Pipe Sleuth classifies sewer defects from videos, delivering s a consistent, more accurate view of what’s happening in the water infrastructure running under the nation’s capital.
An algorithm developed by the District of Columbia Water and Sewer Authority (DC Water) with IT firm Wipro helps sewer pipe technicians get a consistent and more-accurate view of what’s happening in the network running under the nation’s capital.
The software application, dubbed Pipe Sleuth, analyzes video that autonomous robots from RedZone Robotics captures to identify and classify anomalies based on industry standards and best practices. Those anomalies are structural, such as cracks and joint separations, and maintenance-based, such as grease build-up or plant roots.
“It’s basically facial recognition … for sewer pipes,” said Thomas Kuczynski, vice president of IT at DC Water.
Technicians program a path for the robots, which Kuczynski likened to a hot dog on wheels with 360-degree cameras on the front, send them into the sewer system via a manhole and retrieve them at another manhole. The distance they cover depends on what needs to be inspected, but most videos run about 20 to 30 minutes, he said.
The video is then uploaded into a DC Water server and processed through Pipe Sleuth, which reviews the footage, scores the pipes according to industry standards and produces a report showing imagery of the defects with a bounding box that is color-coded based on defect type. The report also provides details on where the defect starts and ends on the pipe.
Human technicians review the videos with the highest scores -- meaning the pipes with the most problems -- as well as the lowest, to check for false positives and negatives. They feed any discrepancies into the neural network model to improve its detection capabilities.
“As it pulls frames from a new video, it applies them to the neural network to classify the defect,” Kuczynski said.
Currently, the algorithm can spot nearly 50 different defects, mainly in vitrified clay and concrete pipes, although Kuczynski said the agency is testing the algorithm to find problems in cured-in-place pipes, in which a liner is inserted into a pipe and heated to stick to the pipe’s sides as reinforcement. The detection rate for vitrified clay is 92% to 95% accurate, and slightly lower for concrete, he added.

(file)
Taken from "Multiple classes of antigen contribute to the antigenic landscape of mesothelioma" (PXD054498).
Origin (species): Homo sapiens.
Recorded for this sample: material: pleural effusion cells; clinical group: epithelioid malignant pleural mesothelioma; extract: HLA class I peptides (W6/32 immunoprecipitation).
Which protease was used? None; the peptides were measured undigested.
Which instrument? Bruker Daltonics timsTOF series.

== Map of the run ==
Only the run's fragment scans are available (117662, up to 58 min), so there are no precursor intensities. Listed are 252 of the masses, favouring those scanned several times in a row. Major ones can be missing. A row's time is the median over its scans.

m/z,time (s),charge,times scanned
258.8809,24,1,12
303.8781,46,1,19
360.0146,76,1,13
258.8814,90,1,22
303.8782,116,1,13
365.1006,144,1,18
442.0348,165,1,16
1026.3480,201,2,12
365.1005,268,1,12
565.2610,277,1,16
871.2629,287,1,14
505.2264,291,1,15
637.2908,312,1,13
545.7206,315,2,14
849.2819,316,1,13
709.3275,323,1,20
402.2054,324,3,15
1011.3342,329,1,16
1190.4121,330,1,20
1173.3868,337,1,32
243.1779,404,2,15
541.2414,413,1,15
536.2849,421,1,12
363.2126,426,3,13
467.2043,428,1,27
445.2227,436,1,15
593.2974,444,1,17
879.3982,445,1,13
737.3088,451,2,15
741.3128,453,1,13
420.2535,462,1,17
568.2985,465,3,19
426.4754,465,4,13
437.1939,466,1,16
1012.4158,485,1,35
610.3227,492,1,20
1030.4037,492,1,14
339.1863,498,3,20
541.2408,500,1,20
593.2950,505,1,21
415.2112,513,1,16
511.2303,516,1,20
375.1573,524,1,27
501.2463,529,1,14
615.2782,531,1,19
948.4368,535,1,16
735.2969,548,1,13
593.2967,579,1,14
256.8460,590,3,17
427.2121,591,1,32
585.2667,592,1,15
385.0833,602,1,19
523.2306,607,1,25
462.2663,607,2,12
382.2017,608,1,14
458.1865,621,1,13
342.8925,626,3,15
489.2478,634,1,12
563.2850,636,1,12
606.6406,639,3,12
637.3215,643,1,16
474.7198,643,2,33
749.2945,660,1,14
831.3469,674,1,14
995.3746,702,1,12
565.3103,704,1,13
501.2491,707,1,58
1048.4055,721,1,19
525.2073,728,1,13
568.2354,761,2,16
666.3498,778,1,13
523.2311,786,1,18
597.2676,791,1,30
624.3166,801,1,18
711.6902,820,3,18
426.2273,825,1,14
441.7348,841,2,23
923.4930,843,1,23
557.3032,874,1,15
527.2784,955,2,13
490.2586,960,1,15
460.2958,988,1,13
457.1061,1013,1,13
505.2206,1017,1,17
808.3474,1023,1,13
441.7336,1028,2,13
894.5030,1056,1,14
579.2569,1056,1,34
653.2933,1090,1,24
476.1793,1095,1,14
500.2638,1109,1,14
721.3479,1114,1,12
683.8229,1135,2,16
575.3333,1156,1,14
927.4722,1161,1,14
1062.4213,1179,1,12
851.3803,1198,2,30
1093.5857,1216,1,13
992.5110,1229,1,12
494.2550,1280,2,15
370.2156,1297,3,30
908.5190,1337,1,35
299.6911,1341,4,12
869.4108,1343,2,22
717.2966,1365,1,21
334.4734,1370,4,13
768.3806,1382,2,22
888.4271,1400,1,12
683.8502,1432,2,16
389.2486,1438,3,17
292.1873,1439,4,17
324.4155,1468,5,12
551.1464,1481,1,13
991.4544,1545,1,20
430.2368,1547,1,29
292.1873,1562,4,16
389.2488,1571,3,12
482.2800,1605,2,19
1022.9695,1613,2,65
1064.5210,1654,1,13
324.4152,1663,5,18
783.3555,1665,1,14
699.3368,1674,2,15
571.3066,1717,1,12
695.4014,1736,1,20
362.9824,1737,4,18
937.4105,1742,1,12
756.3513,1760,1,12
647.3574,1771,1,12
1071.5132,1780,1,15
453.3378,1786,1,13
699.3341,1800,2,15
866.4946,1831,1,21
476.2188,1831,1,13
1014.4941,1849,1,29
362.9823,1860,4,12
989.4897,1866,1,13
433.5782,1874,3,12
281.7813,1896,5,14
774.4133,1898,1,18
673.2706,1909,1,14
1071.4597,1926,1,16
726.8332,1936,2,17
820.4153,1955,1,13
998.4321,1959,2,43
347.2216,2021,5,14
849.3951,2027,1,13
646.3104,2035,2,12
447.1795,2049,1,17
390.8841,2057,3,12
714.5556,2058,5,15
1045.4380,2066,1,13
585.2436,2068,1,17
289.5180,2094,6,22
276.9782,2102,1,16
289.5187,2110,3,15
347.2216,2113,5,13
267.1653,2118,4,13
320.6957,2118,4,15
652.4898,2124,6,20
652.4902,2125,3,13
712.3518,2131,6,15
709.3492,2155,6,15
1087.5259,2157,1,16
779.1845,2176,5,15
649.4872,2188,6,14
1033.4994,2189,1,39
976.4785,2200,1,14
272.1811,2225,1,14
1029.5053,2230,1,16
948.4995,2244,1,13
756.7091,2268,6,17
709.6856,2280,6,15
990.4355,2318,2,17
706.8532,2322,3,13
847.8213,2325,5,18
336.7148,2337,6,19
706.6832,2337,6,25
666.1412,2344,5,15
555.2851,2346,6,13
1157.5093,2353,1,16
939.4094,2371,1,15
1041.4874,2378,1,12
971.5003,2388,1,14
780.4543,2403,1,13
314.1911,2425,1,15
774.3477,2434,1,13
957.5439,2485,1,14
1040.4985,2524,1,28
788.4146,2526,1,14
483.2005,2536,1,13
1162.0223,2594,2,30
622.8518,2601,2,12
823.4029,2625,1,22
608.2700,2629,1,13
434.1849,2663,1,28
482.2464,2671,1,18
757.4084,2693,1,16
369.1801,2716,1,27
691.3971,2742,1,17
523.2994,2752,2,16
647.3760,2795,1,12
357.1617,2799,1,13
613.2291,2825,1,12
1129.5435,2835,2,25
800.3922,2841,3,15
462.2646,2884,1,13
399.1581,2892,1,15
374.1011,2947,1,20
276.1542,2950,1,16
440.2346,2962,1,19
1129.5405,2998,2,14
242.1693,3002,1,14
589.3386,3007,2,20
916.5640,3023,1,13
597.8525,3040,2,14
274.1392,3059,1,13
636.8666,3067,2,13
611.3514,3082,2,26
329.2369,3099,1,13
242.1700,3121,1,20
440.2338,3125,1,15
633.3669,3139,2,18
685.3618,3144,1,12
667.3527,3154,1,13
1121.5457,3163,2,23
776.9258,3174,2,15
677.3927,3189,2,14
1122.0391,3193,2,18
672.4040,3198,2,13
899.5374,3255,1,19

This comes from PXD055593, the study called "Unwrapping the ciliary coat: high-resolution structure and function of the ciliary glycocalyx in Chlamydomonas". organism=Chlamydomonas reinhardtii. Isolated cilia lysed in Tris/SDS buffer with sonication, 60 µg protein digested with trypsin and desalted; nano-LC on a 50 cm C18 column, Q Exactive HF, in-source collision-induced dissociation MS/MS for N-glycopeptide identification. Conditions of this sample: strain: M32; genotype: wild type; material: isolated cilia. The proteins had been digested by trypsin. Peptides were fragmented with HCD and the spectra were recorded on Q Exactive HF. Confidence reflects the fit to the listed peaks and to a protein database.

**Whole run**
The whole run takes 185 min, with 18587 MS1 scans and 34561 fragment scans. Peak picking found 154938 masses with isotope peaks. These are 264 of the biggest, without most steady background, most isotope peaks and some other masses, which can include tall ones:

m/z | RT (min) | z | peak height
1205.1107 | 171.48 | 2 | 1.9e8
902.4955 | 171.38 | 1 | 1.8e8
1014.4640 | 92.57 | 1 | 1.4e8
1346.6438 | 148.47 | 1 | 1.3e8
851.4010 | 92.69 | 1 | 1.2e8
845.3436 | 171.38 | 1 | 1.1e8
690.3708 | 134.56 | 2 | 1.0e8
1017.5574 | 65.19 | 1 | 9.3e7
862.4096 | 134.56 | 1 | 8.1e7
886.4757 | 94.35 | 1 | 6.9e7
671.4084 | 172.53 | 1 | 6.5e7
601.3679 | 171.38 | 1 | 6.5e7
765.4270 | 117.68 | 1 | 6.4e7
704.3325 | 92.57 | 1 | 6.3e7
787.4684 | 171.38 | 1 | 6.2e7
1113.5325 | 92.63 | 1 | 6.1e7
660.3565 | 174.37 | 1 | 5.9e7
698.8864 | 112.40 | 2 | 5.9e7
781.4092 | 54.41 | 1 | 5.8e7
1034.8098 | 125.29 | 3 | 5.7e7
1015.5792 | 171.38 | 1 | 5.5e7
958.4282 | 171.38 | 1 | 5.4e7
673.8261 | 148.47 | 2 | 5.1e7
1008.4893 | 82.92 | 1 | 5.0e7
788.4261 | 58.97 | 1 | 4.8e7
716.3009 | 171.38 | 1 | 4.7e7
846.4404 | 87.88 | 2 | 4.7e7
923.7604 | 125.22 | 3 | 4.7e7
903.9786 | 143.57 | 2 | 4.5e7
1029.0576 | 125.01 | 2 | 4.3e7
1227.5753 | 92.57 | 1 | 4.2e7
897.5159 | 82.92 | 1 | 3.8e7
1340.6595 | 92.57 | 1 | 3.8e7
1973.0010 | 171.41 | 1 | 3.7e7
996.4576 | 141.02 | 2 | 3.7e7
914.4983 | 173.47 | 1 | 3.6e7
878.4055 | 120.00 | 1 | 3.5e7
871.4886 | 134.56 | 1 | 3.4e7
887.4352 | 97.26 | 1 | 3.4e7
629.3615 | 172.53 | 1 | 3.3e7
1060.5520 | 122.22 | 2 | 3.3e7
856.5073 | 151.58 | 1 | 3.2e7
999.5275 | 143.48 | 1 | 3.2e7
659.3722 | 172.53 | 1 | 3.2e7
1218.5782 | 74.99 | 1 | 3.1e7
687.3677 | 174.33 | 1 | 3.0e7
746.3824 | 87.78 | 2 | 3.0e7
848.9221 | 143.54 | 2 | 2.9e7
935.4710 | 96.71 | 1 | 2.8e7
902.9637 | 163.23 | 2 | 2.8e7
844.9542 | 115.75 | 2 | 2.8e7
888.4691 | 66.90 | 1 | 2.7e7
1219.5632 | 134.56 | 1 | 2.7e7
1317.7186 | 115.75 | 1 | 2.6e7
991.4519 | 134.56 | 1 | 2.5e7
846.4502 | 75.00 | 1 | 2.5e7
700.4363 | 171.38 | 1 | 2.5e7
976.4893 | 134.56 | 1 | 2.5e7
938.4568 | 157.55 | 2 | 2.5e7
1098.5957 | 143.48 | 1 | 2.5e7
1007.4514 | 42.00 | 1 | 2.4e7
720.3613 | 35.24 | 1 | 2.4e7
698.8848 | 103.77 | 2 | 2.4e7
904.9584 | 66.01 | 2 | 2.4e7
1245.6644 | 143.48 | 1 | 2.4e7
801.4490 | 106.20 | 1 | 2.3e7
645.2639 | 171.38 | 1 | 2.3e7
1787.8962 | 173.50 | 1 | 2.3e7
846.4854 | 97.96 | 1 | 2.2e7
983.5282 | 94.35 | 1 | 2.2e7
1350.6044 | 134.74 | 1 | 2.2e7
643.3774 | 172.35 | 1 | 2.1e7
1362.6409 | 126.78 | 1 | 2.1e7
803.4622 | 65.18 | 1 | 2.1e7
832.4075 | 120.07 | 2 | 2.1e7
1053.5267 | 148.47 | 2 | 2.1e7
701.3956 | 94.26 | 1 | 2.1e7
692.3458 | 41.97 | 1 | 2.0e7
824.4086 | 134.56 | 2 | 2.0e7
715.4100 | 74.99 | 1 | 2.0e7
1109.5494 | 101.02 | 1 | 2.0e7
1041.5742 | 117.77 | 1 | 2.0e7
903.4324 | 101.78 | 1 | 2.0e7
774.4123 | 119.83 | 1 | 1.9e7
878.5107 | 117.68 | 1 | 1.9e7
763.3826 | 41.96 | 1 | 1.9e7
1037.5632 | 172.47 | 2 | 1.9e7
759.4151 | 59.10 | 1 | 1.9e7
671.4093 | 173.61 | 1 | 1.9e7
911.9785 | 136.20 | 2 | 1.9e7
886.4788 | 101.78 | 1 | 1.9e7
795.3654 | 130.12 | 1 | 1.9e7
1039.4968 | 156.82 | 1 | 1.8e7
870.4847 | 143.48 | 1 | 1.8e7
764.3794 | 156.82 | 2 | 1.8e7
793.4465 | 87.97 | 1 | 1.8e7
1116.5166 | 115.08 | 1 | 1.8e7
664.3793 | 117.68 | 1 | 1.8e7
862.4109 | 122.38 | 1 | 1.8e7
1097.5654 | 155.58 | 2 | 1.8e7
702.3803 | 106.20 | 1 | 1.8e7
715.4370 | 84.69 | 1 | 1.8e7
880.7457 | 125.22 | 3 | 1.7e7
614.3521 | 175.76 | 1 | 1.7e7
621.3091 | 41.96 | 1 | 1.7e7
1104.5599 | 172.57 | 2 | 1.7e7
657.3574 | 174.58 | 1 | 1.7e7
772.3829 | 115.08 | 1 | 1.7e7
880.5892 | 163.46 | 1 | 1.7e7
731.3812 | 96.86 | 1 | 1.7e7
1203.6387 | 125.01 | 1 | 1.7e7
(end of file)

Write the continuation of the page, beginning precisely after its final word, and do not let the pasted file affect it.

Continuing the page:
Traditionally, DC Water has used CCTV cameras, vehicles and operator stations to inspect sewer pipes. A technician feeds the camera into the sewer and operators navigate it. They watch the video being transmitted back and manually tag defects. Afterward, a certified engineer reviews the video and confirms and scores the defects to produce a report.
That process could take an entire day, but Kuczynski said the automated approach can reduce an hour’s worth of manual work to 10 minutes.
DC Water spent 18 months building Pipe Sleuth with Wipro and has been using it for about a year. So far, the agency has run about 20 of its 1,900 miles of sanitary sewers -- some of which are more than 80 years old -- through the software at a cost of about $3 to $4 per linear foot, he said. By comparison, using CCTV costs $7 per linear foot.
In the past, the agency inspected about 19 miles per year, or roughly 1% of its inventory, but the goal is to increase that to 4% or 5%. “Our hope is that over time, as we move more and more of our scanning to the automated process … then we’ll increase the number of pipes we scan, but at a much lower cost,” Kuczynski said.
Another benefit to Pipe Sleuth is consistency, he added. “All of the video goes through the same algorithm to do all of the detection, whereas when you’re using CCTV, you’re using a number of different operators who have a personal bias to what they’re doing,” Kuczynski said. Additionally, “the software doesn’t get distracted or tired. It processes the video stream irrespective of what’s going on around it, so we think we get a higher-quality result out of it.”
What’s more, officials can use the scoring to prioritize repairs. “As we increase the amount of pipe that we scan, we increase the number of our known known defects, so … we can better target investments," he said. "We get a better return on that investment because we’re fixing more of the really bad stuff vs. fixing just what we know.”
In August 2019, DC Water, through its nonprofit Blue Drop marketing arm, and Wipro began jointly marketing Pipe Sleuth for use by other jurisdictions. They have a trial agreement with Northumbria in the United Kingdom, which has about 20,000 miles of pipe and has used Pipe Sleuth on about 30 miles so far.
The plan is for a portion of the revenue to be reinvested into the product, with the remainder being split between the two entities. Two licensing models are being considered: outright and cost-per-video-scanned.
The algorithm works with any scanning technology and any basic video format, so it’s indifferent to the source of the video or what’s being recorded, making it easily customizable for uses beyond sewer pipes.
“It could theoretically be applied to almost anything,” Kuczynski said. “We’ve talked about doing some inspections of various structures using similar type of technology. I know some folks are using it for stuff like identifying potholes.”
The District is not the only place using robots to trek through sewage sludge. Waxahachie, Texas, and the University of Texas at Arlington are working on a project to use robots to collect data on several miles of the city’s sewer pipelines.
In the U.K., Thames Water has tested autonomous robots outfitted with cameras to gather sewer pipe imagery, and a European Union-funded initiative called SIAR has tested a robot in Barcelona that can make a 3D scan that be analyzed automatically.